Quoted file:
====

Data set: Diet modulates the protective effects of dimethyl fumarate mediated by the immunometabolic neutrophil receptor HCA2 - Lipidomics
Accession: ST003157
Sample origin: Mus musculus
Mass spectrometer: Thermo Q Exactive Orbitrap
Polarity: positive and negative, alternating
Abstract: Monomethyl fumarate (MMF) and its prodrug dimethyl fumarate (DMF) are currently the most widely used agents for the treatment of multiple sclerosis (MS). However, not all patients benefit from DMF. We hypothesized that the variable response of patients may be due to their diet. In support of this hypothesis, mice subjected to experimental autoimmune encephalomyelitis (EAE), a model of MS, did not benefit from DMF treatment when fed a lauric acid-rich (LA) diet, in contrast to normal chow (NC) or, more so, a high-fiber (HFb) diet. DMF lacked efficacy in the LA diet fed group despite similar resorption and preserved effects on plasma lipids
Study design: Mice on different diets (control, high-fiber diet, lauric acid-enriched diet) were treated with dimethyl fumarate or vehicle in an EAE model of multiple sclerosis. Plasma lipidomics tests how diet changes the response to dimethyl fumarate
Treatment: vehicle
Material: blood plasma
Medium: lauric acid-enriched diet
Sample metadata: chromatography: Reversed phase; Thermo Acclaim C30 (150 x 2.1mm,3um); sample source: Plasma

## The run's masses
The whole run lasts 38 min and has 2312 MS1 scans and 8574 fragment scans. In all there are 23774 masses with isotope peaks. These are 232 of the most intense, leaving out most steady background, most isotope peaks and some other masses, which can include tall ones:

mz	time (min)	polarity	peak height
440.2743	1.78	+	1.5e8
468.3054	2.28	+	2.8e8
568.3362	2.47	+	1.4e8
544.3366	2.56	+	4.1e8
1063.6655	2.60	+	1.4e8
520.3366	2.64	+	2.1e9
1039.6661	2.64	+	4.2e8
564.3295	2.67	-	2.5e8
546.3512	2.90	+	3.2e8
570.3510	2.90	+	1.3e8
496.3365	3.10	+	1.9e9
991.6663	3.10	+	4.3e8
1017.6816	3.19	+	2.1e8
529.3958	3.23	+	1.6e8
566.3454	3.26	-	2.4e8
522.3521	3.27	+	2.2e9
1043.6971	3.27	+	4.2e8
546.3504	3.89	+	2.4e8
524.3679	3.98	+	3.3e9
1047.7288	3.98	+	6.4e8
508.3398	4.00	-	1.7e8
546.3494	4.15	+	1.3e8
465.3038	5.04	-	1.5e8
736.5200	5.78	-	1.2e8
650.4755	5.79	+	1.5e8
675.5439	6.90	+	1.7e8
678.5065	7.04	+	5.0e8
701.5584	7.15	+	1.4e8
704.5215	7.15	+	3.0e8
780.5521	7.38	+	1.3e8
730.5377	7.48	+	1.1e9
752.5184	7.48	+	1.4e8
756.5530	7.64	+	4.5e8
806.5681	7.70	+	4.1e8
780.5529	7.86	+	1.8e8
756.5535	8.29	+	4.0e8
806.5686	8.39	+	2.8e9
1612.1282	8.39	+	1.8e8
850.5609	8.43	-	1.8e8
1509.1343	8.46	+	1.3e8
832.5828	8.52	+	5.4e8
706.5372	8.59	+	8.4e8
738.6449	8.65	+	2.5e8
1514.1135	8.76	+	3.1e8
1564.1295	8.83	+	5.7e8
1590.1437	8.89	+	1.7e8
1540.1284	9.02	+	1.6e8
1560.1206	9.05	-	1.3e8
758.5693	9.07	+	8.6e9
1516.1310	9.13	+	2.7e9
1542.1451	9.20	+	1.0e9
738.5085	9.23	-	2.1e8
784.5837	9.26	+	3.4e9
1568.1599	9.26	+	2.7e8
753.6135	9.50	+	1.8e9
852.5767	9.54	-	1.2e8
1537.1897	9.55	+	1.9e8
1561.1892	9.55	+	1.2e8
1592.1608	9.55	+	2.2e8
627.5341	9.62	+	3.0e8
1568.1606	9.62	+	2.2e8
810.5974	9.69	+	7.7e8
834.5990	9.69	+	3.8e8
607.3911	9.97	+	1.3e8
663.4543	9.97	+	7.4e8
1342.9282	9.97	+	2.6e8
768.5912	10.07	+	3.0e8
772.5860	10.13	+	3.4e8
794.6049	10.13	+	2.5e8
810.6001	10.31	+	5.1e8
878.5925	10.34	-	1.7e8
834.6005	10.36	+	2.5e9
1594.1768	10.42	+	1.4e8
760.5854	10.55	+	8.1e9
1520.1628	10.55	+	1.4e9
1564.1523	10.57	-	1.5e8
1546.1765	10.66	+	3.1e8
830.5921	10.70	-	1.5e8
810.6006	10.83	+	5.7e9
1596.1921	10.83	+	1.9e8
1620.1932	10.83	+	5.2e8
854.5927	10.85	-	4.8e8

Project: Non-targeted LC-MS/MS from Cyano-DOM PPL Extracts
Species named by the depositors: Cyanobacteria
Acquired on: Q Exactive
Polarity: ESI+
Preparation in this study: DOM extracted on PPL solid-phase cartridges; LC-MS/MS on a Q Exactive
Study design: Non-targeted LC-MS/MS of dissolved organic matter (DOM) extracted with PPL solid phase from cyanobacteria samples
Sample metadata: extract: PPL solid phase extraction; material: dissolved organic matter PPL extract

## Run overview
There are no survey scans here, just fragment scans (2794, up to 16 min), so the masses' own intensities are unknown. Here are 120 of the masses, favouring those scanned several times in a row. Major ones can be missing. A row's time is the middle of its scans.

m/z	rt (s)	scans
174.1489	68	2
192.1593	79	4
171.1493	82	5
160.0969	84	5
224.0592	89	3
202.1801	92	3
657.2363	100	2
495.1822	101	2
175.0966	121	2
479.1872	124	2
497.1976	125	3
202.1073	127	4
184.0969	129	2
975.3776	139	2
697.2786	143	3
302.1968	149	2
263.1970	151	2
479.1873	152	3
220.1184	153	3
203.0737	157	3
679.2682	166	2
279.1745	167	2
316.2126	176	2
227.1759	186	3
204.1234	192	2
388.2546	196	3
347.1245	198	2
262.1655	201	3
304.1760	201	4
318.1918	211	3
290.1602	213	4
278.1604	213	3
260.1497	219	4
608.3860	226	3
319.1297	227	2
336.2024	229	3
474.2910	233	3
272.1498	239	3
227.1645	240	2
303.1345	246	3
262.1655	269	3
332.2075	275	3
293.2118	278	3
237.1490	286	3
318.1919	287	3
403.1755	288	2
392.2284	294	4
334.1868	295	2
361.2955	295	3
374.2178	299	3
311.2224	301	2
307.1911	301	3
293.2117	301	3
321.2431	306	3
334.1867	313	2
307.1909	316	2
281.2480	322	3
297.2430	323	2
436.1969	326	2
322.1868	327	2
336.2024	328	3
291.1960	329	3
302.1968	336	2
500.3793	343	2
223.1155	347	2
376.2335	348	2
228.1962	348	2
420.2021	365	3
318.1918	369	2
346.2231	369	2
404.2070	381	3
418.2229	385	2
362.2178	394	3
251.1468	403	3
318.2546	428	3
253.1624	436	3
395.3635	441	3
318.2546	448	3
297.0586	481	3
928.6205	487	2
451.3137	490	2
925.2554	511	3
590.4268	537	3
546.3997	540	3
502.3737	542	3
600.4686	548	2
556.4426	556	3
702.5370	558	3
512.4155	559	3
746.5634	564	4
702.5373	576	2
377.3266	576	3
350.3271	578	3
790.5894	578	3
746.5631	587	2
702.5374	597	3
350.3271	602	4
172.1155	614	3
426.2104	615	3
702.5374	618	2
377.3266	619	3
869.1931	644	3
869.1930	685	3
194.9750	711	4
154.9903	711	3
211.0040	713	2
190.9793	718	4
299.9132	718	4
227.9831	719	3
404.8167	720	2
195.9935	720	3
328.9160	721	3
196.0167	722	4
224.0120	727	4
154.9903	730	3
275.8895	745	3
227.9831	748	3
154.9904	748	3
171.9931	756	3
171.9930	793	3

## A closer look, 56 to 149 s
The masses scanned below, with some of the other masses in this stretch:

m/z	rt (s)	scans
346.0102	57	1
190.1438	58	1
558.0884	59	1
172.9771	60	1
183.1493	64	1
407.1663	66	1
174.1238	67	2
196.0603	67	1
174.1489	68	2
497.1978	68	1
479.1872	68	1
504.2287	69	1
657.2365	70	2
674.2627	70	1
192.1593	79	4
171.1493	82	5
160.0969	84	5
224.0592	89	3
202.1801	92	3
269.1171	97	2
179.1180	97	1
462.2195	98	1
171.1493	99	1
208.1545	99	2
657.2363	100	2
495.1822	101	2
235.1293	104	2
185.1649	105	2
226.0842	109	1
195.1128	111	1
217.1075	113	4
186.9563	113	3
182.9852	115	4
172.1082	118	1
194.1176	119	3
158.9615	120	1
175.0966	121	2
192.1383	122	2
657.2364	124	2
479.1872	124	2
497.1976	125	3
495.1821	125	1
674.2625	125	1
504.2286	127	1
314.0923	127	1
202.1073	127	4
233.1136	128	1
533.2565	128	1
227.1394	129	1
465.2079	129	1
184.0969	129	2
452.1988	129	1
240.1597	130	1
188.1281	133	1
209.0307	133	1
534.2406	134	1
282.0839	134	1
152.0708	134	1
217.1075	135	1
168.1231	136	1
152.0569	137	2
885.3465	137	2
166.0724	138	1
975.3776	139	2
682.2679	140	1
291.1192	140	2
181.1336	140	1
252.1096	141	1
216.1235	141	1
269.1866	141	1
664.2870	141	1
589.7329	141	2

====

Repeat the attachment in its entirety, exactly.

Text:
Data set: Diet modulates the protective effects of dimethyl fumarate mediated by the immunometabolic neutrophil receptor HCA2 - Lipidomics
Accession: ST003157
Sample origin: Mus musculus
Mass spectrometer: Thermo Q Exactive Orbitrap
Polarity: positive and negative, alternating
Abstract: Monomethyl fumarate (MMF) and its prodrug dimethyl fumarate (DMF) are currently the most widely used agents for the treatment of multiple sclerosis (MS). However, not all patients benefit from DMF. We hypothesized that the variable response of patients may be due to their diet. In support of this hypothesis, mice subjected to experimental autoimmune encephalomyelitis (EAE), a model of MS, did not benefit from DMF treatment when fed a lauric acid-rich (LA) diet, in contrast to normal chow (NC) or, more so, a high-fiber (HFb) diet. DMF lacked efficacy in the LA diet fed group despite similar resorption and preserved effects on plasma lipids
Study design: Mice on different diets (control, high-fiber diet, lauric acid-enriched diet) were treated with dimethyl fumarate or vehicle in an EAE model of multiple sclerosis. Plasma lipidomics tests how diet changes the response to dimethyl fumarate
Treatment: vehicle
Material: blood plasma
Medium: lauric acid-enriched diet
Sample metadata: chromatography: Reversed phase; Thermo Acclaim C30 (150 x 2.1mm,3um); sample source: Plasma

## The run's masses
The whole run lasts 38 min and has 2312 MS1 scans and 8574 fragment scans. In all there are 23774 masses with isotope peaks. These are 232 of the most intense, leaving out most steady background, most isotope peaks and some other masses, which can include tall ones:

mz	time (min)	polarity	peak height
440.2743	1.78	+	1.5e8
468.3054	2.28	+	2.8e8
568.3362	2.47	+	1.4e8
544.3366	2.56	+	4.1e8
1063.6655	2.60	+	1.4e8
520.3366	2.64	+	2.1e9
1039.6661	2.64	+	4.2e8
564.3295	2.67	-	2.5e8
546.3512	2.90	+	3.2e8
570.3510	2.90	+	1.3e8
496.3365	3.10	+	1.9e9
991.6663	3.10	+	4.3e8
1017.6816	3.19	+	2.1e8
529.3958	3.23	+	1.6e8
566.3454	3.26	-	2.4e8
522.3521	3.27	+	2.2e9
1043.6971	3.27	+	4.2e8
546.3504	3.89	+	2.4e8
524.3679	3.98	+	3.3e9
1047.7288	3.98	+	6.4e8
508.3398	4.00	-	1.7e8
546.3494	4.15	+	1.3e8
465.3038	5.04	-	1.5e8
736.5200	5.78	-	1.2e8
650.4755	5.79	+	1.5e8
675.5439	6.90	+	1.7e8
678.5065	7.04	+	5.0e8
701.5584	7.15	+	1.4e8
704.5215	7.15	+	3.0e8
780.5521	7.38	+	1.3e8
730.5377	7.48	+	1.1e9
752.5184	7.48	+	1.4e8
756.5530	7.64	+	4.5e8
806.5681	7.70	+	4.1e8
780.5529	7.86	+	1.8e8
756.5535	8.29	+	4.0e8
806.5686	8.39	+	2.8e9
1612.1282	8.39	+	1.8e8
850.5609	8.43	-	1.8e8
1509.1343	8.46	+	1.3e8
832.5828	8.52	+	5.4e8
706.5372	8.59	+	8.4e8
738.6449	8.65	+	2.5e8
1514.1135	8.76	+	3.1e8
1564.1295	8.83	+	5.7e8
1590.1437	8.89	+	1.7e8
1540.1284	9.02	+	1.6e8
1560.1206	9.05	-	1.3e8
758.5693	9.07	+	8.6e9
1516.1310	9.13	+	2.7e9
1542.1451	9.20	+	1.0e9
738.5085	9.23	-	2.1e8
784.5837	9.26	+	3.4e9
1568.1599	9.26	+	2.7e8
753.6135	9.50	+	1.8e9
852.5767	9.54	-	1.2e8
1537.1897	9.55	+	1.9e8
1561.1892	9.55	+	1.2e8
1592.1608	9.55	+	2.2e8
627.5341	9.62	+	3.0e8
1568.1606	9.62	+	2.2e8
810.5974	9.69	+	7.7e8
834.5990	9.69	+	3.8e8
607.3911	9.97	+	1.3e8
663.4543	9.97	+	7.4e8
1342.9282	9.97	+	2.6e8
768.5912	10.07	+	3.0e8
772.5860	10.13	+	3.4e8
794.6049	10.13	+	2.5e8
810.6001	10.31	+	5.1e8
878.5925	10.34	-	1.7e8
834.6005	10.36	+	2.5e9
1594.1768	10.42	+	1.4e8
760.5854	10.55	+	8.1e9
1520.1628	10.55	+	1.4e9
1564.1523	10.57	-	1.5e8
1546.1765	10.66	+	3.1e8
830.5921	10.70	-	1.5e8
810.6006	10.83	+	5.7e9
1596.1921	10.83	+	1.9e8
1620.1932	10.83	+	5.2e8
854.5927	10.85	-	4.8e8

Project: Non-targeted LC-MS/MS from Cyano-DOM PPL Extracts
Species named by the depositors: Cyanobacteria
Acquired on: Q Exactive
Polarity: ESI+
Preparation in this study: DOM extracted on PPL solid-phase cartridges; LC-MS/MS on a Q Exactive
Study design: Non-targeted LC-MS/MS of dissolved organic matter (DOM) extracted with PPL solid phase from cyanobacteria samples
Sample metadata: extract: PPL solid phase extraction; material: dissolved organic matter PPL extract

## Run overview
There are no survey scans here, just fragment scans (2794, up to 16 min), so the masses' own intensities are unknown. Here are 120 of the masses, favouring those scanned several times in a row. Major ones can be missing. A row's time is the middle of its scans.

m/z	rt (s)	scans
174.1489	68	2
192.1593	79	4
171.1493	82	5
160.0969	84	5
224.0592	89	3
202.1801	92	3
657.2363	100	2
495.1822	101	2
175.0966	121	2
479.1872	124	2
497.1976	125	3
202.1073	127	4
184.0969	129	2
975.3776	139	2
697.2786	143	3
302.1968	149	2
263.1970	151	2
479.1873	152	3
220.1184	153	3
203.0737	157	3
679.2682	166	2
279.1745	167	2
316.2126	176	2
227.1759	186	3
204.1234	192	2
388.2546	196	3
347.1245	198	2
262.1655	201	3
304.1760	201	4
318.1918	211	3
290.1602	213	4
278.1604	213	3
260.1497	219	4
608.3860	226	3
319.1297	227	2
336.2024	229	3
474.2910	233	3
272.1498	239	3
227.1645	240	2
303.1345	246	3
262.1655	269	3
332.2075	275	3
293.2118	278	3
237.1490	286	3
318.1919	287	3
403.1755	288	2
392.2284	294	4
334.1868	295	2
361.2955	295	3
374.2178	299	3
311.2224	301	2
307.1911	301	3
293.2117	301	3
321.2431	306	3
334.1867	313	2
307.1909	316	2
281.2480	322	3
297.2430	323	2
436.1969	326	2
322.1868	327	2
336.2024	328	3
291.1960	329	3
302.1968	336	2
500.3793	343	2
223.1155	347	2
376.2335	348	2
228.1962	348	2
420.2021	365	3
318.1918	369	2
346.2231	369	2
404.2070	381	3
418.2229	385	2
362.2178	394	3
251.1468	403	3
318.2546	428	3
253.1624	436	3
395.3635	441	3
318.2546	448	3
297.0586	481	3
928.6205	487	2
451.3137	490	2
925.2554	511	3
590.4268	537	3
546.3997	540	3
502.3737	542	3
600.4686	548	2
556.4426	556	3
702.5370	558	3
512.4155	559	3
746.5634	564	4
702.5373	576	2
377.3266	576	3
350.3271	578	3
790.5894	578	3
746.5631	587	2
702.5374	597	3
350.3271	602	4
172.1155	614	3
426.2104	615	3
702.5374	618	2
377.3266	619	3
869.1931	644	3
869.1930	685	3
194.9750	711	4
154.9903	711	3
211.0040	713	2
190.9793	718	4
299.9132	718	4
227.9831	719	3
404.8167	720	2
195.9935	720	3
328.9160	721	3
196.0167	722	4
224.0120	727	4
154.9903	730	3
275.8895	745	3
227.9831	748	3
154.9904	748	3
171.9931	756	3
171.9930	793	3

## A closer look, 56 to 149 s
The masses scanned below, with some of the other masses in this stretch:

m/z	rt (s)	scans
346.0102	57	1
190.1438	58	1
558.0884	59	1
172.9771	60	1
183.1493	64	1
407.1663	66	1
174.1238	67	2
196.0603	67	1
174.1489	68	2
497.1978	68	1
479.1872	68	1
504.2287	69	1
657.2365	70	2
674.2627	70	1
192.1593	79	4
171.1493	82	5
160.0969	84	5
224.0592	89	3
202.1801	92	3
269.1171	97	2
179.1180	97	1
462.2195	98	1
171.1493	99	1
208.1545	99	2
657.2363	100	2
495.1822	101	2
235.1293	104	2
185.1649	105	2
226.0842	109	1
195.1128	111	1
217.1075	113	4
186.9563	113	3
182.9852	115	4
172.1082	118	1
194.1176	119	3
158.9615	120	1
175.0966	121	2
192.1383	122	2
657.2364	124	2
479.1872	124	2
497.1976	125	3
495.1821	125	1
674.2625	125	1
504.2286	127	1
314.0923	127	1
202.1073	127	4
233.1136	128	1
533.2565	128	1
227.1394	129	1
465.2079	129	1
184.0969	129	2
452.1988	129	1
240.1597	130	1
188.1281	133	1
209.0307	133	1
534.2406	134	1
282.0839	134	1
152.0708	134	1
217.1075	135	1
168.1231	136	1
152.0569	137	2
885.3465	137	2
166.0724	138	1
975.3776	139	2
682.2679	140	1
291.1192	140	2
181.1336	140	1
252.1096	141	1
216.1235	141	1
269.1866	141	1
664.2870	141	1
589.7329	141	2